In an interview with The Hollywood Reporter that was published alongside the premiere of HBO Max’s Friends: The Reunion, series creators Marta Kauffman and David Crane acknowledged the sitcom’s lack of diversity.

“There are many things that I could say if I only knew then what I know now,” Kauffman said when asked if it was a conscious choice to have an all-white cast. “Back then, there was no conscious decision. We saw people of every race, religion, color. These were the six people we cast. So, it was certainly not conscious.”

Kevin Bright, who served as executive producer and director on the series, admitted that if the series were made today, the racial makeup of its six main stars would be different.

“If we did Friends today, no, I don’t imagine they would probably end up being an all-white cast,” Bright explained. “We would be so aware. It would be integral to the chemistry and the conversation that these guys would be having. And the racial makeup of them would change because of that.”

Friends has long been criticized for its lack of diversity. Aisha Tyler made appearances in nine episodes, the most for a person of color while Phill Lewis, who played Chandler’s boss in three episodes, came in second. 

The creators and executive producers of Friends aren’t the only ones who’ve acknowledged the show’s diversity issues.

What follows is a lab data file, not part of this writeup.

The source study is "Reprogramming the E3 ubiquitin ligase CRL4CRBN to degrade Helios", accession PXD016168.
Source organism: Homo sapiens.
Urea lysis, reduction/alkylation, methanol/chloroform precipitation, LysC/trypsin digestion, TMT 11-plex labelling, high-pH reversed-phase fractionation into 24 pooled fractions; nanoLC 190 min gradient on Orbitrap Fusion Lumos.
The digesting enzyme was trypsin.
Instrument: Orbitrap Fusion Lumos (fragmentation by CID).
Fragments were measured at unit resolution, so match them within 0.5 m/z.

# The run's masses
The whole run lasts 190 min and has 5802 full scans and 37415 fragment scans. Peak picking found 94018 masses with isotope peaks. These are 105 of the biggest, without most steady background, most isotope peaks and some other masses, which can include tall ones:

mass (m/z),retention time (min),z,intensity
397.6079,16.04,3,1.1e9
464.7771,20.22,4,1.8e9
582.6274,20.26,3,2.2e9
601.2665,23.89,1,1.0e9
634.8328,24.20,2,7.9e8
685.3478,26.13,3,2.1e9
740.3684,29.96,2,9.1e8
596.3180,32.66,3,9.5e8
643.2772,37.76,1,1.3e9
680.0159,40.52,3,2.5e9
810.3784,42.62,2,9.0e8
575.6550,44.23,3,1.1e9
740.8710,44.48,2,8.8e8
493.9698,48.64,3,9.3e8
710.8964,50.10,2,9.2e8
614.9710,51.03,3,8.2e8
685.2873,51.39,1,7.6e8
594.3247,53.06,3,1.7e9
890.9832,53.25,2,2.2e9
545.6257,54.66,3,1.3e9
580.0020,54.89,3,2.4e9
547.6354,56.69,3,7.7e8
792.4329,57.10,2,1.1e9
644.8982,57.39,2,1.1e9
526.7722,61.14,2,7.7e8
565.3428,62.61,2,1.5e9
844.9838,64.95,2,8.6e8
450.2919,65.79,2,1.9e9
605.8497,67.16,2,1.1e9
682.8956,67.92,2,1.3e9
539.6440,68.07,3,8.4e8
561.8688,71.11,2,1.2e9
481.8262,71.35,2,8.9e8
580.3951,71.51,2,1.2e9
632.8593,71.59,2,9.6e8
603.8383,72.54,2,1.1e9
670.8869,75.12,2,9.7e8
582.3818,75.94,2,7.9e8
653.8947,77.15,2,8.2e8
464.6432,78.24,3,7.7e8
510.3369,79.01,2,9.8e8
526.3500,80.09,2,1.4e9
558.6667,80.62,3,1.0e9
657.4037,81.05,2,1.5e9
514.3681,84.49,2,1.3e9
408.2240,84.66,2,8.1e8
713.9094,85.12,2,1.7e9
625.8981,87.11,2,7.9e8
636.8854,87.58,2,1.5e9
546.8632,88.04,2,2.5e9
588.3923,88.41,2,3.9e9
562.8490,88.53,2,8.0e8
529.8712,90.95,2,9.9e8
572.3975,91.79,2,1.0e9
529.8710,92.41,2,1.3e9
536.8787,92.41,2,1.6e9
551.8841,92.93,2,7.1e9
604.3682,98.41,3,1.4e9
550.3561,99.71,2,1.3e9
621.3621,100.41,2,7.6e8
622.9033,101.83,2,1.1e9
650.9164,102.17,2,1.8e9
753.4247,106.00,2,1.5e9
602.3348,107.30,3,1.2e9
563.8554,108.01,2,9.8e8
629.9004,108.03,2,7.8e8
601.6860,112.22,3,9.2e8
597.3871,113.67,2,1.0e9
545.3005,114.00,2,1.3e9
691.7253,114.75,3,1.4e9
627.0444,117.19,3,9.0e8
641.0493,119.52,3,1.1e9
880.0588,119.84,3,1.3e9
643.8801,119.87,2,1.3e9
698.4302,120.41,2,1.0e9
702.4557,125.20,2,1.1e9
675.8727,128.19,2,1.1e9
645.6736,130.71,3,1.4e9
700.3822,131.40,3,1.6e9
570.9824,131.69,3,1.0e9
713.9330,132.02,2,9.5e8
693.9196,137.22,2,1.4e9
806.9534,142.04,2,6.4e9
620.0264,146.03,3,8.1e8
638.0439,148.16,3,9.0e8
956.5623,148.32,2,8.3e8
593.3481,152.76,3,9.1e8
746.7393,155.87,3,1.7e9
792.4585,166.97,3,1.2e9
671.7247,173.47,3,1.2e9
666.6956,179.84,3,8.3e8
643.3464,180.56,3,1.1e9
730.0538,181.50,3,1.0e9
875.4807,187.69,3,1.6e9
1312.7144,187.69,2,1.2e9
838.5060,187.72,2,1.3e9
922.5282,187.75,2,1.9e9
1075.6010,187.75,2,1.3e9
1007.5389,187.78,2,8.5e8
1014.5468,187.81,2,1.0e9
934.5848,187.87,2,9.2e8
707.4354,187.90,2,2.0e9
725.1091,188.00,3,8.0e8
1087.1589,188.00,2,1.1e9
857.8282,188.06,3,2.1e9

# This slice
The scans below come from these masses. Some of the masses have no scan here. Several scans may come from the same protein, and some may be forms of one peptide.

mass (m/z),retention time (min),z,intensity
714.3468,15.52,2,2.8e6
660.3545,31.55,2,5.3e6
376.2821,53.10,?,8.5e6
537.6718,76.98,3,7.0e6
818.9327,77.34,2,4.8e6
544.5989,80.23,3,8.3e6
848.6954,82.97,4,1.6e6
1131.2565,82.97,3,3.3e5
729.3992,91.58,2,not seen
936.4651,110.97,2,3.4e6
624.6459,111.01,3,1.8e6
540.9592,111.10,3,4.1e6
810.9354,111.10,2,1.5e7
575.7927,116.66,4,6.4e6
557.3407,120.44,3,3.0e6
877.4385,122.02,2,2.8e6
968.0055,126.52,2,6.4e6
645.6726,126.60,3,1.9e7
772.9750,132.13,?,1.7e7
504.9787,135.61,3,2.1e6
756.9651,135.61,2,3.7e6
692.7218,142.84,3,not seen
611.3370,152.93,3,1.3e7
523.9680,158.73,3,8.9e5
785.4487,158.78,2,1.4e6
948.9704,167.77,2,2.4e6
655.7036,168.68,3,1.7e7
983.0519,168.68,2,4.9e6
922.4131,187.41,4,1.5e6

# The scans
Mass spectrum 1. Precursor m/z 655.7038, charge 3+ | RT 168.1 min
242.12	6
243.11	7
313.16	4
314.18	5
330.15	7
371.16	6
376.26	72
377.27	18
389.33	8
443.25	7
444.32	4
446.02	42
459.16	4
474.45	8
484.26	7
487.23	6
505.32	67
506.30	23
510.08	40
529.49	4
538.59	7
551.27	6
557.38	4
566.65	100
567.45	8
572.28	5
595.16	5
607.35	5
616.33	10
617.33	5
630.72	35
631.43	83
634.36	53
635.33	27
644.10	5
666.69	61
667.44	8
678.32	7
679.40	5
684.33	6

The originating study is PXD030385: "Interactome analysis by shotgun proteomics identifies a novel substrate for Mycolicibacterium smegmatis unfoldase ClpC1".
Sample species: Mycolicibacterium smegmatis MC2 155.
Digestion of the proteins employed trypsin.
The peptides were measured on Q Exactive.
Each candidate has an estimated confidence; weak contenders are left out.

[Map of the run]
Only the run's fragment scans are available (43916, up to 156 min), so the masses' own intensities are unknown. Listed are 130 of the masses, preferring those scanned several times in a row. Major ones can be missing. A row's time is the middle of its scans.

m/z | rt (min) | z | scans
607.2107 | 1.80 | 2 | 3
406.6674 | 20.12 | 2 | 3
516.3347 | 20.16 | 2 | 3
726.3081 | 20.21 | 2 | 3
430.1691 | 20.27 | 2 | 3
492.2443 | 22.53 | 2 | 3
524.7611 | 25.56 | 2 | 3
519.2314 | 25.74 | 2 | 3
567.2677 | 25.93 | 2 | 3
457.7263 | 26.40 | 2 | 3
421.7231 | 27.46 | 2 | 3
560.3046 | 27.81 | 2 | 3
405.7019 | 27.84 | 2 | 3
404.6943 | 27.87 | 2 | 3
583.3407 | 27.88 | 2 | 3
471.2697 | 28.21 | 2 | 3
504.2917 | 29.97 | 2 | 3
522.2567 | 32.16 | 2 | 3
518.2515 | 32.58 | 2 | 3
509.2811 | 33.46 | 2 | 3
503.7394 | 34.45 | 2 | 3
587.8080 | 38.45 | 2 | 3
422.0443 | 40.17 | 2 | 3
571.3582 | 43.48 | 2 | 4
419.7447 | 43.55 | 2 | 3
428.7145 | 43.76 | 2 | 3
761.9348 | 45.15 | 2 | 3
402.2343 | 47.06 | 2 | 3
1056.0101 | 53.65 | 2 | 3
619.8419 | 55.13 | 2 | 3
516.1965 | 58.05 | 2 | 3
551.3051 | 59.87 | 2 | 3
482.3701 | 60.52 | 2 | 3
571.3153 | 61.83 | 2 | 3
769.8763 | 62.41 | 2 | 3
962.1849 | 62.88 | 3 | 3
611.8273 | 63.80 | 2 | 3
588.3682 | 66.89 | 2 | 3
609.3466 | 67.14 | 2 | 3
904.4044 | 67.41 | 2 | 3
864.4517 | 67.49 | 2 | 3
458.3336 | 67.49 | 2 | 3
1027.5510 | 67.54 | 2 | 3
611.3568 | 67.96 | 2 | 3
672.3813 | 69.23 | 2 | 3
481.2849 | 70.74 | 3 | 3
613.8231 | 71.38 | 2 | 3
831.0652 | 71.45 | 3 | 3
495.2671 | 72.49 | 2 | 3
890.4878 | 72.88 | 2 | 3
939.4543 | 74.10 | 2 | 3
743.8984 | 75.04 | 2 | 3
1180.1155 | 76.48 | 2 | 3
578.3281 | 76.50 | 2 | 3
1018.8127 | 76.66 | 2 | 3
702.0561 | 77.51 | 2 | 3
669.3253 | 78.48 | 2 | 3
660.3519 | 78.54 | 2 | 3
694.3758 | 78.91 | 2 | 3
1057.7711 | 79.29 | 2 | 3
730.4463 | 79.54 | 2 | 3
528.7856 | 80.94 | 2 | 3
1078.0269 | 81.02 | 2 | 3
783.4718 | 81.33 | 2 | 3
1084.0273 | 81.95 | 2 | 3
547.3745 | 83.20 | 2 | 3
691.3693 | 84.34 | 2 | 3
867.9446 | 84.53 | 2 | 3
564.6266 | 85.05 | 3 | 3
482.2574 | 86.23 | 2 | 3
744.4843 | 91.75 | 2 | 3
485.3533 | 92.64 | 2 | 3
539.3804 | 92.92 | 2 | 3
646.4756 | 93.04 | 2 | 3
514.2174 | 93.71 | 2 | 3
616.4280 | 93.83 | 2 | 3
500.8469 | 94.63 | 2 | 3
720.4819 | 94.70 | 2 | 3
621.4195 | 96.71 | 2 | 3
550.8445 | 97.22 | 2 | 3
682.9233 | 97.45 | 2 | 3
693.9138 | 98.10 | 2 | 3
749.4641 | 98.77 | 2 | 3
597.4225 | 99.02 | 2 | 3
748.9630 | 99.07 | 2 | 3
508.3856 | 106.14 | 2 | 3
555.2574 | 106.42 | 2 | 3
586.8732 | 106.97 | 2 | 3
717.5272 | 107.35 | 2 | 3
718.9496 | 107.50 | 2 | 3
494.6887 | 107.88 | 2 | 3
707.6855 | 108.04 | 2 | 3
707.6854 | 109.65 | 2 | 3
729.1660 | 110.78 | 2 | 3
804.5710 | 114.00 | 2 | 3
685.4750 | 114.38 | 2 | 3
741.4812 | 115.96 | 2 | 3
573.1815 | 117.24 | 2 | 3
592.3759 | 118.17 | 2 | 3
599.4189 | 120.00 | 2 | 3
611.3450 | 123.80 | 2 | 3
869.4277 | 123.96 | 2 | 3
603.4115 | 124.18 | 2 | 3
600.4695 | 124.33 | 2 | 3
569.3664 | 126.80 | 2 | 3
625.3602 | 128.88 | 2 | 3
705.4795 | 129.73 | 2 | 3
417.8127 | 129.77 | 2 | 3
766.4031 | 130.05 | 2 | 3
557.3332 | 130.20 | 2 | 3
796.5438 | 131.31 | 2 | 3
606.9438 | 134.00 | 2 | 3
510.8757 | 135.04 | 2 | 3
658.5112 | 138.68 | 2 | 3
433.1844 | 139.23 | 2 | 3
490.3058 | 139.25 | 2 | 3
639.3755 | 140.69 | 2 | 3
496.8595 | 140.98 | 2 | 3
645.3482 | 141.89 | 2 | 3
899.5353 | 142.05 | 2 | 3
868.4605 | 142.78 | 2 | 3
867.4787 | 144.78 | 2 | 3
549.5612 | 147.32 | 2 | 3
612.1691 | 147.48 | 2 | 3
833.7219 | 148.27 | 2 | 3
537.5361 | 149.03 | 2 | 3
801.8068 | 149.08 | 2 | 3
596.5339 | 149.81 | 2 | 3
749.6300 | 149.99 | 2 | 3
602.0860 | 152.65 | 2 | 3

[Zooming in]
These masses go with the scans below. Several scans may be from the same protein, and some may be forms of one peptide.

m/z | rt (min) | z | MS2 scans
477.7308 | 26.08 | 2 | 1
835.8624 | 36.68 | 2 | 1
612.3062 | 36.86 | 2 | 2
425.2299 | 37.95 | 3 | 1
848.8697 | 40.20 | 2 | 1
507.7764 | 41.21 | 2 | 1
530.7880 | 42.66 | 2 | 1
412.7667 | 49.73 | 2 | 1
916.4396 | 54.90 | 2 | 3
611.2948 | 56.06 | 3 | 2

Last year, David Schwimmer told the Guardian that he pushed for more diverse casting, suggesting that his character Ross could date women of color.

“I was well aware of the lack of diversity and I campaigned for years to have Ross date women of color,” Schwimmer said. “One of the first girlfriends I had on the show was an Asian-American woman, and later I dated African American women. That was a very conscious push on my part.” 

Friends co-creator Marta Kauffman also spoke about diversity issues back in 2020. 

“I wish I knew then what I knew today, I would have made very different decisions,” Kauffman said at a virtual panel. “I mean we’ve always encouraged people of diversity in our company, but I didn’t do enough and now all I can think about is, what can I do? What can I do differently? How can I run my show in a new way? And that’s something I not only wish I knew when I started showrunning, but I wish I knew all the way up through last year.”